Virginia Rental Agreement

Last Updated: October 30, 2023 by Roberto Valenzuela

A Virginia rental agreement is a legal contract between a landlord overseeing a rental property and a tenant who wishes to use it. Virginia landlord-tenant law governs these agreements; rental terms must be within the limits allowed by law.

Virginia Rental Agreement Types

20 pages
Residential Lease Agreement

A Virginia residential lease agreement (“rental agreement”) is a legal contract for a tenant to rent a residential property from a landlord, subject to terms and conditions agreed by all parties.

22 pages
Month-to-Month Rental Agreement

A Virginia month-to-month lease agreement is a contract (not necessarily written) where a tenant rents property from a landlord. The full rental term is one month, renewable on a month-to-month basis.

4 pages
Rental Application Form

Virginia landlords may use a rental application form to screen prospective tenants. A rental application collects information relating to finances, rental history, and past evictions.

7 pages
Residential Sublease Agreement

A Virginia sublease agreement is a legal contract where a tenant ("sublessor") rents (“subleases”) property to a new tenant (“sublessee”), usually with the landlord’s permission.

9 pages
Roommate Agreement

A Virginia roommate agreement is a legal contract between two or more people (“co-tenants”) who share a rental property according to rules they set, including for things like splitting the rent. This agreement binds the co-tenants living together, and doesn’t include the landlord.

8 pages
Commercial Lease Agreement

A Virginia commercial lease agreement is a legal contract arranging the rental of commercial space between a landlord and a business.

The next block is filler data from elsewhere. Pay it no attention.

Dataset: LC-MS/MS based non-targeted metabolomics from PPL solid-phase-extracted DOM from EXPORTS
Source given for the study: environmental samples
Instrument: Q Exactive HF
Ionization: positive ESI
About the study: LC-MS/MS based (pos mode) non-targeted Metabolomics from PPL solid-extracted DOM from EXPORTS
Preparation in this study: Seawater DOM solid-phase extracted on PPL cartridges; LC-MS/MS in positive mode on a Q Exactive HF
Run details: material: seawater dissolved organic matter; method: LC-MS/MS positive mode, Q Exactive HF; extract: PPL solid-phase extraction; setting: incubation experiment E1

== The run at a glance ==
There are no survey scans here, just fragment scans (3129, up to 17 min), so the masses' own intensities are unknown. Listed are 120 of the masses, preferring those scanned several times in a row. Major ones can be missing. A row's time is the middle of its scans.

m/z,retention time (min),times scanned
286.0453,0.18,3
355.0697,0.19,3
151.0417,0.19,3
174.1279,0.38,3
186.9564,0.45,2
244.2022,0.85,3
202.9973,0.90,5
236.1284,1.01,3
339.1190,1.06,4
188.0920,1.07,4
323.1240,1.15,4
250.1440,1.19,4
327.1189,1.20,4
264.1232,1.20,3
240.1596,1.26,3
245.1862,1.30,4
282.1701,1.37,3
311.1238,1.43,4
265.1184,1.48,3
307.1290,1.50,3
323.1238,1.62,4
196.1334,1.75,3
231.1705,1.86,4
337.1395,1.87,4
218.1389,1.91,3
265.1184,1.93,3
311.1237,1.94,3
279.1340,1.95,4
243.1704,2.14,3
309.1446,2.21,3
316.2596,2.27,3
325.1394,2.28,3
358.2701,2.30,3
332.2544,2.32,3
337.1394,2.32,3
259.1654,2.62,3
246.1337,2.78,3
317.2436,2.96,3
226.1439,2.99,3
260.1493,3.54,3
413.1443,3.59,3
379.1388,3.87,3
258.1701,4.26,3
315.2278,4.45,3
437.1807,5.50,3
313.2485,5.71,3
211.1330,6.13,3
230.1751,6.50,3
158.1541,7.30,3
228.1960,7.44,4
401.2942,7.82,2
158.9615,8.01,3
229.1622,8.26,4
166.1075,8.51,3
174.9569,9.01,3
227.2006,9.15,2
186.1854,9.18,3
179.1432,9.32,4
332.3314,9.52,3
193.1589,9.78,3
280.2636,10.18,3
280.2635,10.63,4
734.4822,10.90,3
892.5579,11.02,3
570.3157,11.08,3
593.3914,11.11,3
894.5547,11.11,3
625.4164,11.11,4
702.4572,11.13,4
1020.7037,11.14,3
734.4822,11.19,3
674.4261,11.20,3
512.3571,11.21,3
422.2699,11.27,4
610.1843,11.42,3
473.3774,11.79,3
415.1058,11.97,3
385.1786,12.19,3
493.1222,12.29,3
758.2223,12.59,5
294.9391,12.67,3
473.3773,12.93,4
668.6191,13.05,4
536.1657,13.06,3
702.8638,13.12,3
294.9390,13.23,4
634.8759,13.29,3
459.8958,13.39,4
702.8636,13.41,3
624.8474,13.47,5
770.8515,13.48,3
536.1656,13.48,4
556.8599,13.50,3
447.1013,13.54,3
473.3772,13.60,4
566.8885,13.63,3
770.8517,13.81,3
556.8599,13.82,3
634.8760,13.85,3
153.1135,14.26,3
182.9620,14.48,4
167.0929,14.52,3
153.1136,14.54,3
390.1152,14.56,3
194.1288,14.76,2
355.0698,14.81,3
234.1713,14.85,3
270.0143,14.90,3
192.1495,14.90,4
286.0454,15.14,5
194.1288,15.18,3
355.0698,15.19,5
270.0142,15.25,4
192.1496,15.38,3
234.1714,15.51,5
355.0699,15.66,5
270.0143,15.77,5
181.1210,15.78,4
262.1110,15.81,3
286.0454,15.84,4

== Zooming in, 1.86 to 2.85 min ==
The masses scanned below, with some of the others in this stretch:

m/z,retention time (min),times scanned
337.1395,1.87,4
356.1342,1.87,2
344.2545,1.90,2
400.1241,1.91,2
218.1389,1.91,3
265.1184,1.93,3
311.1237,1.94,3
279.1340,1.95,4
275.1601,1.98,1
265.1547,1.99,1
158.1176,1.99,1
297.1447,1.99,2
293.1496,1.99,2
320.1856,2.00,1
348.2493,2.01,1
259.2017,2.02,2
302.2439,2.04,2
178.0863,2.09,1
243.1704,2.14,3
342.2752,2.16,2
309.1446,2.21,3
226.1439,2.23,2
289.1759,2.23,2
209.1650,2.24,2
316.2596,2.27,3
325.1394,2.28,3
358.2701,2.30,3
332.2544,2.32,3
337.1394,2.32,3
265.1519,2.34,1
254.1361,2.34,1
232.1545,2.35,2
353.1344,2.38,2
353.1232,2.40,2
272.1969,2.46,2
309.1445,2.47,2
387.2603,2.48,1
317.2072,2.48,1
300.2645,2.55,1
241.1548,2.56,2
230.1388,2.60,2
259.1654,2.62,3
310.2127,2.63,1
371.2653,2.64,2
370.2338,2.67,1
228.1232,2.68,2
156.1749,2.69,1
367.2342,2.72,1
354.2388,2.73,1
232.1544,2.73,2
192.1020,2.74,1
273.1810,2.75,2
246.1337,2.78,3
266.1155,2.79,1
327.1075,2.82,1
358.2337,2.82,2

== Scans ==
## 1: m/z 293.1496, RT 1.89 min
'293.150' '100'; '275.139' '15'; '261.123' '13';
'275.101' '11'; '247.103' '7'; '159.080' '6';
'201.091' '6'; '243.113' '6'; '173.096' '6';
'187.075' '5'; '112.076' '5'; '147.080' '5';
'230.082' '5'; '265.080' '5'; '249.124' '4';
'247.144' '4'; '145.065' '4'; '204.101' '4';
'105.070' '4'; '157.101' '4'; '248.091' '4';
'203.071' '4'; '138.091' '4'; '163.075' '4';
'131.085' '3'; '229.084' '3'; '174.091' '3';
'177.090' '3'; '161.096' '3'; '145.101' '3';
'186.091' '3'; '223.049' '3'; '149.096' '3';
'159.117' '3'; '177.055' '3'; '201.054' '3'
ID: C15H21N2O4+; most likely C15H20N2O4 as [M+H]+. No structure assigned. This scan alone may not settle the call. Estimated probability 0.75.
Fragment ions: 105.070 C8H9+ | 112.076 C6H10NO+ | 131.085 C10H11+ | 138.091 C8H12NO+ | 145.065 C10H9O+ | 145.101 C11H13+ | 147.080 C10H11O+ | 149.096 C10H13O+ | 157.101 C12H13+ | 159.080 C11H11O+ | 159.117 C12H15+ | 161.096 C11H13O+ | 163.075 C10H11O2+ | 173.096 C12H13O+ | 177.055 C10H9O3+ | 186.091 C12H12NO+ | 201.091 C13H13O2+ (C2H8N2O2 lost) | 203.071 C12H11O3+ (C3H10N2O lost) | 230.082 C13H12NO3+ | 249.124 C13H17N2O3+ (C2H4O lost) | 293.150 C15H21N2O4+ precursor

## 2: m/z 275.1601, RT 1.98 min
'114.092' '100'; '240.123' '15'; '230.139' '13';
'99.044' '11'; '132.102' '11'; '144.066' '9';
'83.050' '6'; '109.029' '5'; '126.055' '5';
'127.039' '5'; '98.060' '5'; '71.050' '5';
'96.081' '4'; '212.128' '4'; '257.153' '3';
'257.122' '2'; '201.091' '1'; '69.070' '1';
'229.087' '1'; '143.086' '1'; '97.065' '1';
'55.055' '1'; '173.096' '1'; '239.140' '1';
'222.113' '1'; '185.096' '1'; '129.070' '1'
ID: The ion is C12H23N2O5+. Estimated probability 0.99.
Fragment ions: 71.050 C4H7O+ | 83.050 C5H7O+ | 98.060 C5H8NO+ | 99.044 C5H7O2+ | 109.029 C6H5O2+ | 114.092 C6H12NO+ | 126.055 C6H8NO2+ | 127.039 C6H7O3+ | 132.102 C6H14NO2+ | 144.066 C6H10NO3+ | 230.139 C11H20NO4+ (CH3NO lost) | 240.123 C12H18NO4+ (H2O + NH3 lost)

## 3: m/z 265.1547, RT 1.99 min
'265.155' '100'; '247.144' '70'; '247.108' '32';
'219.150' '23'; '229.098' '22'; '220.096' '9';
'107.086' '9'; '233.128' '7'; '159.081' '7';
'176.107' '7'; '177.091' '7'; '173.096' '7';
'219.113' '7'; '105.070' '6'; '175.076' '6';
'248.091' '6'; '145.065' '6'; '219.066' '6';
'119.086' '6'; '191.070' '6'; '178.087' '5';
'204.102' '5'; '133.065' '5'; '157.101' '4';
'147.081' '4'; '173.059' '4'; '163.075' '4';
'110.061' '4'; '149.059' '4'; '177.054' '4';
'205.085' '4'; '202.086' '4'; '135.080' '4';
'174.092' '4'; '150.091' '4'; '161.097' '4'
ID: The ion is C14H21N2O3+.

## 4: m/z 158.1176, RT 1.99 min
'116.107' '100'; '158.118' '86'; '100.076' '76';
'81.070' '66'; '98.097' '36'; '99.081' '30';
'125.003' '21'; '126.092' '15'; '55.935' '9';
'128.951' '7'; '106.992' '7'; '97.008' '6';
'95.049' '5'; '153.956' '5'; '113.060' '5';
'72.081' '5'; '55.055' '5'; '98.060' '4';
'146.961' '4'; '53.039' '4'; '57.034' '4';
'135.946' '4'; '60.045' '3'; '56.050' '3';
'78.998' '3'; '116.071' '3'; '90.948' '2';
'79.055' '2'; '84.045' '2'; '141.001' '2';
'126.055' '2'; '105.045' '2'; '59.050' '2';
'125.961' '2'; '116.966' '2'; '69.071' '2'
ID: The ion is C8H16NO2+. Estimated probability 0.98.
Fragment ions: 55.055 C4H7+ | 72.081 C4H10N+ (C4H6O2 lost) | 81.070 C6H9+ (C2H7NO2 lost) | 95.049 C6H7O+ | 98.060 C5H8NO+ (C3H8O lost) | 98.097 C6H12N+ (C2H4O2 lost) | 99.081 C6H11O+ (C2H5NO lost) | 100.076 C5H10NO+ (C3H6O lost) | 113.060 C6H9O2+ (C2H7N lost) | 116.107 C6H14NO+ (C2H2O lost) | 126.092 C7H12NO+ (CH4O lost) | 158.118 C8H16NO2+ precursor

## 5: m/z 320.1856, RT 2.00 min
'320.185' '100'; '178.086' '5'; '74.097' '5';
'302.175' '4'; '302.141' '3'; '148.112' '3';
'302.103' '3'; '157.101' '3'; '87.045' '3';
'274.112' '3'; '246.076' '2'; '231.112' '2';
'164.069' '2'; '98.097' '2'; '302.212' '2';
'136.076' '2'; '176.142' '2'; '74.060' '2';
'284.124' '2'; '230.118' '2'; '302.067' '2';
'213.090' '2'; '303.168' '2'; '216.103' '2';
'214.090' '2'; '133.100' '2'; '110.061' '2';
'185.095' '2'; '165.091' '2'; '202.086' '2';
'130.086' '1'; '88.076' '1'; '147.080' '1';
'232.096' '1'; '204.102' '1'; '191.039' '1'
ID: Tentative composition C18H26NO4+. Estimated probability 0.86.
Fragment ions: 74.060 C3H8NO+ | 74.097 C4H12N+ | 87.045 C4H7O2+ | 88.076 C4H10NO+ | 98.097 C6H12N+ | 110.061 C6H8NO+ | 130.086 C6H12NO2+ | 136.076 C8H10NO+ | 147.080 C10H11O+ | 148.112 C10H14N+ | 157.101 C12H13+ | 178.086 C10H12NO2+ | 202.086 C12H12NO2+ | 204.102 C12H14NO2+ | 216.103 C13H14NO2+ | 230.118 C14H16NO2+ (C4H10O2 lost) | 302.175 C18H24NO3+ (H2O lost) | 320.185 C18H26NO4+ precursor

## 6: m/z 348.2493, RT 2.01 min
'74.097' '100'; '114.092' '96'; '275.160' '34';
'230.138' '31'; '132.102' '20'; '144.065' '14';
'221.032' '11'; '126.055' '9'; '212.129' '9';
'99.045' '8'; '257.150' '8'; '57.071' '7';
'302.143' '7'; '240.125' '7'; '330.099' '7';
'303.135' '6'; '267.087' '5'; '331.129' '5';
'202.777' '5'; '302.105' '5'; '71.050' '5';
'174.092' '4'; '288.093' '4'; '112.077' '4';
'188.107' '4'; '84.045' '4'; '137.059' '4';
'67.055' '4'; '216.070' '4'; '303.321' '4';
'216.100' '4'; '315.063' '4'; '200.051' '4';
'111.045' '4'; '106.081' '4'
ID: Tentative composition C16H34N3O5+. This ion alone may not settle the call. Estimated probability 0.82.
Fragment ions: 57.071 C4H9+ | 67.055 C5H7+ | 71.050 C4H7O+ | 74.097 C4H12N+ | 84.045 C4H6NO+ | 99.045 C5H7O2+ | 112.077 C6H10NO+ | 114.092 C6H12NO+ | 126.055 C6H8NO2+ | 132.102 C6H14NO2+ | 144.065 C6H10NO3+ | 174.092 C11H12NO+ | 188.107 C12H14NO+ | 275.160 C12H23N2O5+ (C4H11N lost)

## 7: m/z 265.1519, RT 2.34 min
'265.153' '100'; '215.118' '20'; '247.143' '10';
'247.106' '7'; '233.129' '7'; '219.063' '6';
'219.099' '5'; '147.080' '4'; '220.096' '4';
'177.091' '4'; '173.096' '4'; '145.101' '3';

Common Residential Rental Agreements in Virginia

  • Virginia Realtors Residential Lease – This template is for use by members of the Virginia Realtors only. It is in common use for residential rental properties throughout Virginia. It covers a number of landlord-tenant topics in detail, including noise, smoke and carbon monoxide protection, and even structural considerations like defective drywall.

Virginia Required Lease Disclosures

  • Landlord’s Name and Address (required for all leases) – Virginia leases must contain the name and address of the landlord or authorized agent. This enables smooth communication of any important legal notice.
  • Move-In Checklist (required for all leases) – Virginia leases must include a move-in checklist to inventory the condition of the property, completed within 5 days of move-in. Deductions from a security deposit may be illegal without a properly executed checklist.
  • Shared Utility Arrangements (required for some leases) – Virginia landlords must disclose how charges are apportioned whenever there is a shared utility meter between multiple tenants and/or common areas.
  • Tenant Displacement Notice (required for some leases) – Virginia landlords of any property scheduled for demolition or major construction within 6 months of the move-in date must disclose this to tenants in the lease.
  • Military Air Installation Disclosure (required for some leases) – Virginia properties located near a military air installation must disclose the specific zone that the rental property falls into, per the state’s zoning map. The disclosure must also cover risks associated with the location, since it represents a heightened threat of nuisance.